WASHINGTON — Left-hander Gio Gonzalez may be pitching for his spot in the Washington rotation when the first-place Nationals begin a four-game home series Thursday against the Cincinnati Reds.
Gonzalez will get the start opposite left-hander Brandon Finnegan of the Reds, who are last in the National League Central by a wide margin.
The game comes two days after the major league debut of Nationals right-hander Lucas Giolito, 21, who showed that he is ready for the bigs by throwing four scoreless innings and allowing just one hit to the New York Mets. Giolito did not return after a fourth-inning rain delay in a game the Nationals won 5-0.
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When ace Stephen Strasburg (10-0) returns from the disabled list, the Nationals could be faced with a pleasant quandary: send Giolito back to the minors, mostly likely to Triple-A Syracuse, or keep him in the rotation and send Gonzalez to the bullpen.
That may be a long shot since the Nationals already have three lefties in the bullpen and general manager Mike Rizzo may want to keep Giolito fresh for a September appearance — perhaps as a bullpen stopper or spot starter because he is on a innings limit.
How would Nationals manager Dusty Baker compare Giolito to other pitchers?
“Four innings is not enough to judge,” Baker said. “I don't really like to make comparisons because it is not really fair.”
Gonzalez was acquired by the Nationals in a deal with the Oakland A's after the 2011 season. The veteran from suburban Miami won 21 games in 2012 and helped Washington win the National League East title. However, he couldn't keep the lead in Game 5 of the National League Championship Series against the St. Louis Cardinals, and long-time fans of the Nationals have not forgotten that game.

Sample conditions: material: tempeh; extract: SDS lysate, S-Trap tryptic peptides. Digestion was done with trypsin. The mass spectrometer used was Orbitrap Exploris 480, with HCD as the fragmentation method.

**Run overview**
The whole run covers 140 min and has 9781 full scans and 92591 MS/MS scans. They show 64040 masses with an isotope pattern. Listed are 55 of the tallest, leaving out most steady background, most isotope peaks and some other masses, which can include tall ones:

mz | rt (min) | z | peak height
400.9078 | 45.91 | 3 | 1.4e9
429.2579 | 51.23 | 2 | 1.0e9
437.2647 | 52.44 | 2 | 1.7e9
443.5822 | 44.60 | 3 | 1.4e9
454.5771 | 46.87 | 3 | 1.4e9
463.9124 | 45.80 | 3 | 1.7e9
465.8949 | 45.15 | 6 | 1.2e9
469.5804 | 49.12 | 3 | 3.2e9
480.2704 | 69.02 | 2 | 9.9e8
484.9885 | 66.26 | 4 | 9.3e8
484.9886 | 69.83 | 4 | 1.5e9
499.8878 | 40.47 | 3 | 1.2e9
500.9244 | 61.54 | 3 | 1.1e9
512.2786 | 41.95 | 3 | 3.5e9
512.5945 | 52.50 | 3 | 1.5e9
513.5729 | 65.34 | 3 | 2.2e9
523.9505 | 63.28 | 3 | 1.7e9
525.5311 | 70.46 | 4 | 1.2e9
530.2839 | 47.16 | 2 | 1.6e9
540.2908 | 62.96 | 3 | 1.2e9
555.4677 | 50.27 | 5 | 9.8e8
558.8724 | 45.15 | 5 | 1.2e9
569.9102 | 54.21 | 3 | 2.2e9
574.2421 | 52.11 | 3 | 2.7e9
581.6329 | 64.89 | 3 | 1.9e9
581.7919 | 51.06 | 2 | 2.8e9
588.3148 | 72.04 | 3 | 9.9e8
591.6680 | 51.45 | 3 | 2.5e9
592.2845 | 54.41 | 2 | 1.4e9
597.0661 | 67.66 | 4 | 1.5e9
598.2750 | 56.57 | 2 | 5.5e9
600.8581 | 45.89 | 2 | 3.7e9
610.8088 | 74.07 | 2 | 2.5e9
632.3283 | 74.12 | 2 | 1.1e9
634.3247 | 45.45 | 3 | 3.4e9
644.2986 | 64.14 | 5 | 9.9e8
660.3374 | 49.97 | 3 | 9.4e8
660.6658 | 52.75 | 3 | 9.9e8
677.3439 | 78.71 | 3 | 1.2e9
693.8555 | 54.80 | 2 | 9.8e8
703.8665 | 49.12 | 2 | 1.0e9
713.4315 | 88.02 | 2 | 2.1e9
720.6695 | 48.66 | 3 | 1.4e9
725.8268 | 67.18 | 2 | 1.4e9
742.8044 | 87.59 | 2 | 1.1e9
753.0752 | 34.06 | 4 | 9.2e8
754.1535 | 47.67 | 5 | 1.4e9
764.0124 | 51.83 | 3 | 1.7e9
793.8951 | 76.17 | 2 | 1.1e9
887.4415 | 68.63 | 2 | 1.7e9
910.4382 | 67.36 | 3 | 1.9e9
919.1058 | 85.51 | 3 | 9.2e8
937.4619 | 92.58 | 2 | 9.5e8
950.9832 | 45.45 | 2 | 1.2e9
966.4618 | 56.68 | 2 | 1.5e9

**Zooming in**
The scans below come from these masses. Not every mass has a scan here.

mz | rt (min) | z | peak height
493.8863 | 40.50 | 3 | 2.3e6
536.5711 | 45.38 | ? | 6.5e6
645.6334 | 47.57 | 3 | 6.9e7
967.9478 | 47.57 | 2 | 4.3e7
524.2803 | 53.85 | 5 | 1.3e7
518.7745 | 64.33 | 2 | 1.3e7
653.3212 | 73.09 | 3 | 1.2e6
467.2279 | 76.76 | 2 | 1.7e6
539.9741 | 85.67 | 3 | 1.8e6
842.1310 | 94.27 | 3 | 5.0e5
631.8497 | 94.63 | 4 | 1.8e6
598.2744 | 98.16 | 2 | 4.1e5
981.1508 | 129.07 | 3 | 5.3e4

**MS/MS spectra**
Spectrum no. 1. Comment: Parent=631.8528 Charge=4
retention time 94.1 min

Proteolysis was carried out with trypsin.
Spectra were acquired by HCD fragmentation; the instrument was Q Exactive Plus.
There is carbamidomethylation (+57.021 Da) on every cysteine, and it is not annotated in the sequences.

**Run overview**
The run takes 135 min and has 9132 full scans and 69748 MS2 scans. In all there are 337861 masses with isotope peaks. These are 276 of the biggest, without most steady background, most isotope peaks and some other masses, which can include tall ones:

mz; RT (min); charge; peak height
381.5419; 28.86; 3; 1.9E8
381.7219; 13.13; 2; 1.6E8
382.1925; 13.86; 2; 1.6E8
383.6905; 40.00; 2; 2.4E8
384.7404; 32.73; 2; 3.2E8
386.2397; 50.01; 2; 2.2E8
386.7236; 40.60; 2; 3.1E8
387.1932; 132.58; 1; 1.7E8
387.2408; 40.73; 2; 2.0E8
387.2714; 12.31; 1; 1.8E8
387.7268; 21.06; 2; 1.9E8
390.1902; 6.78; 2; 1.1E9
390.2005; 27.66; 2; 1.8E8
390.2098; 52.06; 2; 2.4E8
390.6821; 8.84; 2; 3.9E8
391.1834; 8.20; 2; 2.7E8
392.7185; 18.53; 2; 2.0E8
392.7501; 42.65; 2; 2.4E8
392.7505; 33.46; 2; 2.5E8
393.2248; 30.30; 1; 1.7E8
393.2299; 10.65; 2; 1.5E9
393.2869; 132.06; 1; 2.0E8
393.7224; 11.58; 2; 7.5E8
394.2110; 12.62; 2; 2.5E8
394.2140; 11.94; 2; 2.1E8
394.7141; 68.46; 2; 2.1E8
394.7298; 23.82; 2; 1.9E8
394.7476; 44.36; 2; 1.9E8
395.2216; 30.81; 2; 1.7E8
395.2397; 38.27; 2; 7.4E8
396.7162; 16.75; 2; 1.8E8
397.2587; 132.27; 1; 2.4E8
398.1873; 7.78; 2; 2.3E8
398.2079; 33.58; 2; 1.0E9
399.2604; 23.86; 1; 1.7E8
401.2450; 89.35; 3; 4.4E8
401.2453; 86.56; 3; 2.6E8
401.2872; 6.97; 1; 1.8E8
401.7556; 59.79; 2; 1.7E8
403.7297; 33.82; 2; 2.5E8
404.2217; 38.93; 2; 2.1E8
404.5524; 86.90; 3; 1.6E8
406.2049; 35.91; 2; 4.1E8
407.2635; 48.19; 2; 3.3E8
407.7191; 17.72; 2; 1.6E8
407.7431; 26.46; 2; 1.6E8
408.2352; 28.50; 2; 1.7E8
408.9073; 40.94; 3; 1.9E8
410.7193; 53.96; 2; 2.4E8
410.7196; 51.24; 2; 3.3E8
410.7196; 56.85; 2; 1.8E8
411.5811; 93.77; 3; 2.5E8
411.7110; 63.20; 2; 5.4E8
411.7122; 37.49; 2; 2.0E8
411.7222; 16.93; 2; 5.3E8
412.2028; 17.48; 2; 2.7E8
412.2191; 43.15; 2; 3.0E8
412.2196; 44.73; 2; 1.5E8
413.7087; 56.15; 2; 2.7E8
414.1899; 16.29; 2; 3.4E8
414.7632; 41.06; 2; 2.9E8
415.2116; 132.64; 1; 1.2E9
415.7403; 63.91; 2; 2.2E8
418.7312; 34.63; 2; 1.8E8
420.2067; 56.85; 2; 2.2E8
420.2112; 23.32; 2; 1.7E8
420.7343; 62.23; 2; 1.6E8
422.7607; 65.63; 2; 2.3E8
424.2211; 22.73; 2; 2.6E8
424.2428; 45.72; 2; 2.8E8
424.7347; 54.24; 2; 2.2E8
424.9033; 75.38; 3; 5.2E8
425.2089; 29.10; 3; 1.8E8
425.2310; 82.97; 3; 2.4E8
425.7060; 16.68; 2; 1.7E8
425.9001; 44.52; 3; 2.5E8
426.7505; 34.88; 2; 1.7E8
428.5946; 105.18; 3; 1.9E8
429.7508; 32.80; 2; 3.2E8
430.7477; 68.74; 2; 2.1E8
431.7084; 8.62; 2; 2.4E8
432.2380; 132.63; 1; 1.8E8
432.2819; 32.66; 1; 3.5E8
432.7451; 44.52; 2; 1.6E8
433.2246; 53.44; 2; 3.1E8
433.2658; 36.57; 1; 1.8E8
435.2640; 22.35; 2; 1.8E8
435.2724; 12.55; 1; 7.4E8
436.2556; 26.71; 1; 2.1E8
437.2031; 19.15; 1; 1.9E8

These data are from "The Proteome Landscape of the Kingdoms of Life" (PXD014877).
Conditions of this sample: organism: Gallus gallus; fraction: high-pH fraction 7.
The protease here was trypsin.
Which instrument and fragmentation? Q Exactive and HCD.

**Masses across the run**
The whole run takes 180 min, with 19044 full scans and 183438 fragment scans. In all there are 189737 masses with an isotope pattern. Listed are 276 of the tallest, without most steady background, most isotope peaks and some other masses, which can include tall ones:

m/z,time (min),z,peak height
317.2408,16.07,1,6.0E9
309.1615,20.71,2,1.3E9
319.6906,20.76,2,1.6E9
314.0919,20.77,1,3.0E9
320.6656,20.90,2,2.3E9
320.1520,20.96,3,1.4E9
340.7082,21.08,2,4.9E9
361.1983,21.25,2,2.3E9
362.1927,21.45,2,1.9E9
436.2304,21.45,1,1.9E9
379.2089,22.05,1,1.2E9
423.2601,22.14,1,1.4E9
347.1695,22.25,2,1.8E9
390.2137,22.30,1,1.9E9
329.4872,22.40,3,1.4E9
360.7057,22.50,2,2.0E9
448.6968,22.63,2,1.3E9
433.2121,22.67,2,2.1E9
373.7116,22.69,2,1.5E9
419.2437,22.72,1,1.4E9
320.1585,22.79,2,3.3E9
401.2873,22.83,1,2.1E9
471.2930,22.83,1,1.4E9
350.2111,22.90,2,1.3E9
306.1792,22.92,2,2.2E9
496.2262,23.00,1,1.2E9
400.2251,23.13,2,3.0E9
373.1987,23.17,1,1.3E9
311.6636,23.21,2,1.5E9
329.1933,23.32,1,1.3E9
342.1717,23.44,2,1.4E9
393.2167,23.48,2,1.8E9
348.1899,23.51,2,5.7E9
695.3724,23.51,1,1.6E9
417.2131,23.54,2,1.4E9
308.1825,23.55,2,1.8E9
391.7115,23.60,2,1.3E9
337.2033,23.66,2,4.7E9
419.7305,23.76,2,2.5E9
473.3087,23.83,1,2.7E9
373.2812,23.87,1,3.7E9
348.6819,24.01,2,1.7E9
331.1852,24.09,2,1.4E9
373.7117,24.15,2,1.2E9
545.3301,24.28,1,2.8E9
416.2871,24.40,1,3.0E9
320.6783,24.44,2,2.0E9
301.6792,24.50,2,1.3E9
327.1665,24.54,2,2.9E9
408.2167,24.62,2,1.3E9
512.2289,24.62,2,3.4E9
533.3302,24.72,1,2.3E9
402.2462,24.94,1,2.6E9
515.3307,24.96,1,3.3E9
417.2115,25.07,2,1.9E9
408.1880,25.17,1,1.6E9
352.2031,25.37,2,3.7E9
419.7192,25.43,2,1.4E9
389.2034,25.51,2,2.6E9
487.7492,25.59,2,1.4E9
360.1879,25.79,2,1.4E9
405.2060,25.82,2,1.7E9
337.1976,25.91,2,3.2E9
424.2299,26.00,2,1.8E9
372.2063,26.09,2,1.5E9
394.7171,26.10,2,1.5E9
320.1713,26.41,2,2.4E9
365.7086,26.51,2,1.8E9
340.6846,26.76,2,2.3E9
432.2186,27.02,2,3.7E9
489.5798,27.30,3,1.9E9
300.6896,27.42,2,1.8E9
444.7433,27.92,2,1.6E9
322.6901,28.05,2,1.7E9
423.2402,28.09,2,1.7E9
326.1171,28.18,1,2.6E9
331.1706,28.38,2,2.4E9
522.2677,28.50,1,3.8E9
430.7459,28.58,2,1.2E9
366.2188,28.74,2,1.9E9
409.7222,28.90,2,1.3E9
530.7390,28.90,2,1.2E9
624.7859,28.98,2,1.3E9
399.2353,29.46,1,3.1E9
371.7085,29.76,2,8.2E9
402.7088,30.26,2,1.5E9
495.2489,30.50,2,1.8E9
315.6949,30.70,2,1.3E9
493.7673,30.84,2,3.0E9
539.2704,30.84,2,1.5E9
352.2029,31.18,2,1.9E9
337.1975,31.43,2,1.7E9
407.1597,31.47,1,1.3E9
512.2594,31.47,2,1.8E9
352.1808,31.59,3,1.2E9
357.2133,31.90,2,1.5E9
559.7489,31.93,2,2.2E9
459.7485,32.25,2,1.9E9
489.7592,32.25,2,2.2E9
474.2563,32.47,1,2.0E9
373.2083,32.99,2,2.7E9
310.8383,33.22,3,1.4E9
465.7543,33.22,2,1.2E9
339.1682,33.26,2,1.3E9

The next three years, Gonzalez went 11-8, 10-10 and 11-8 with ERAs between 3.36 and 3.79.
This season he is 3-7 with a 4.73 ERA in 15 starts. He has lasted less than six innings per start and has reached the 100-pitch mark by the fifth inning on occasion.
He has given up 89 hits (nine homers) and 28 walks with 88 strikeouts in 85 2/3 innings. The Nationals have lost his last seven starts, and Gonzalez is 0-6 in that stretch.
Mets infielder Asdrubal Cabrera was teammates with Gonzalez in Washington for part of the 2014 season.
“He knows what he has to do. He enjoys this game a lot,” Cabrera said.
Finnegan, who came up through the Kansas City system, pitched against the Nationals last September at Nationals Park when Max Scherzer took a no-hitter into the eighth inning. That was the day after reliever Jonathan Papelbon went for the throat of teammate Bryce Harper in the Washington dugout late in the game.
In 16 starts this year, Finnegan is 3-6 with a 3.83 ERA. He held the Nationals to one run in 6 1/3 innings June 3 at Cincinnati in a 7-2 victory.
The Reds are 29-50 after a loss on Wednesday afternoon to the Chicago Cubs. To make matters worse, center fielder Billy Hamilton was banged up while going for a ball hit by Anthony Rizzo that became an inside-the-park homer.
Hamilton left the game in the first inning, and he was diagnosed with a facial contusion. He is in concussion protocol for the second time in 2016.
“It didn't get him in the eye or the nose. It was more on the cheek,” Reds manager Bryan Price said. “I saw him in the fourth or fifth inning, and he was in pretty good spirits. He wanted to stay in the game, but in that situation, we made the best decision.”
Nationals manager Dusty Baker, who was Cincinnati's manager from 2008-13, said late Wednesday it will not be hard to be ready for the Reds.
“That is no problem, keeping them motivated,” he said of his Washington players. “You can't overlook anybody. The Reds almost swept us in Cincinnati.”
The Reds won the first two games June 3-4 before the Nationals won the finale 10-9 on June 5.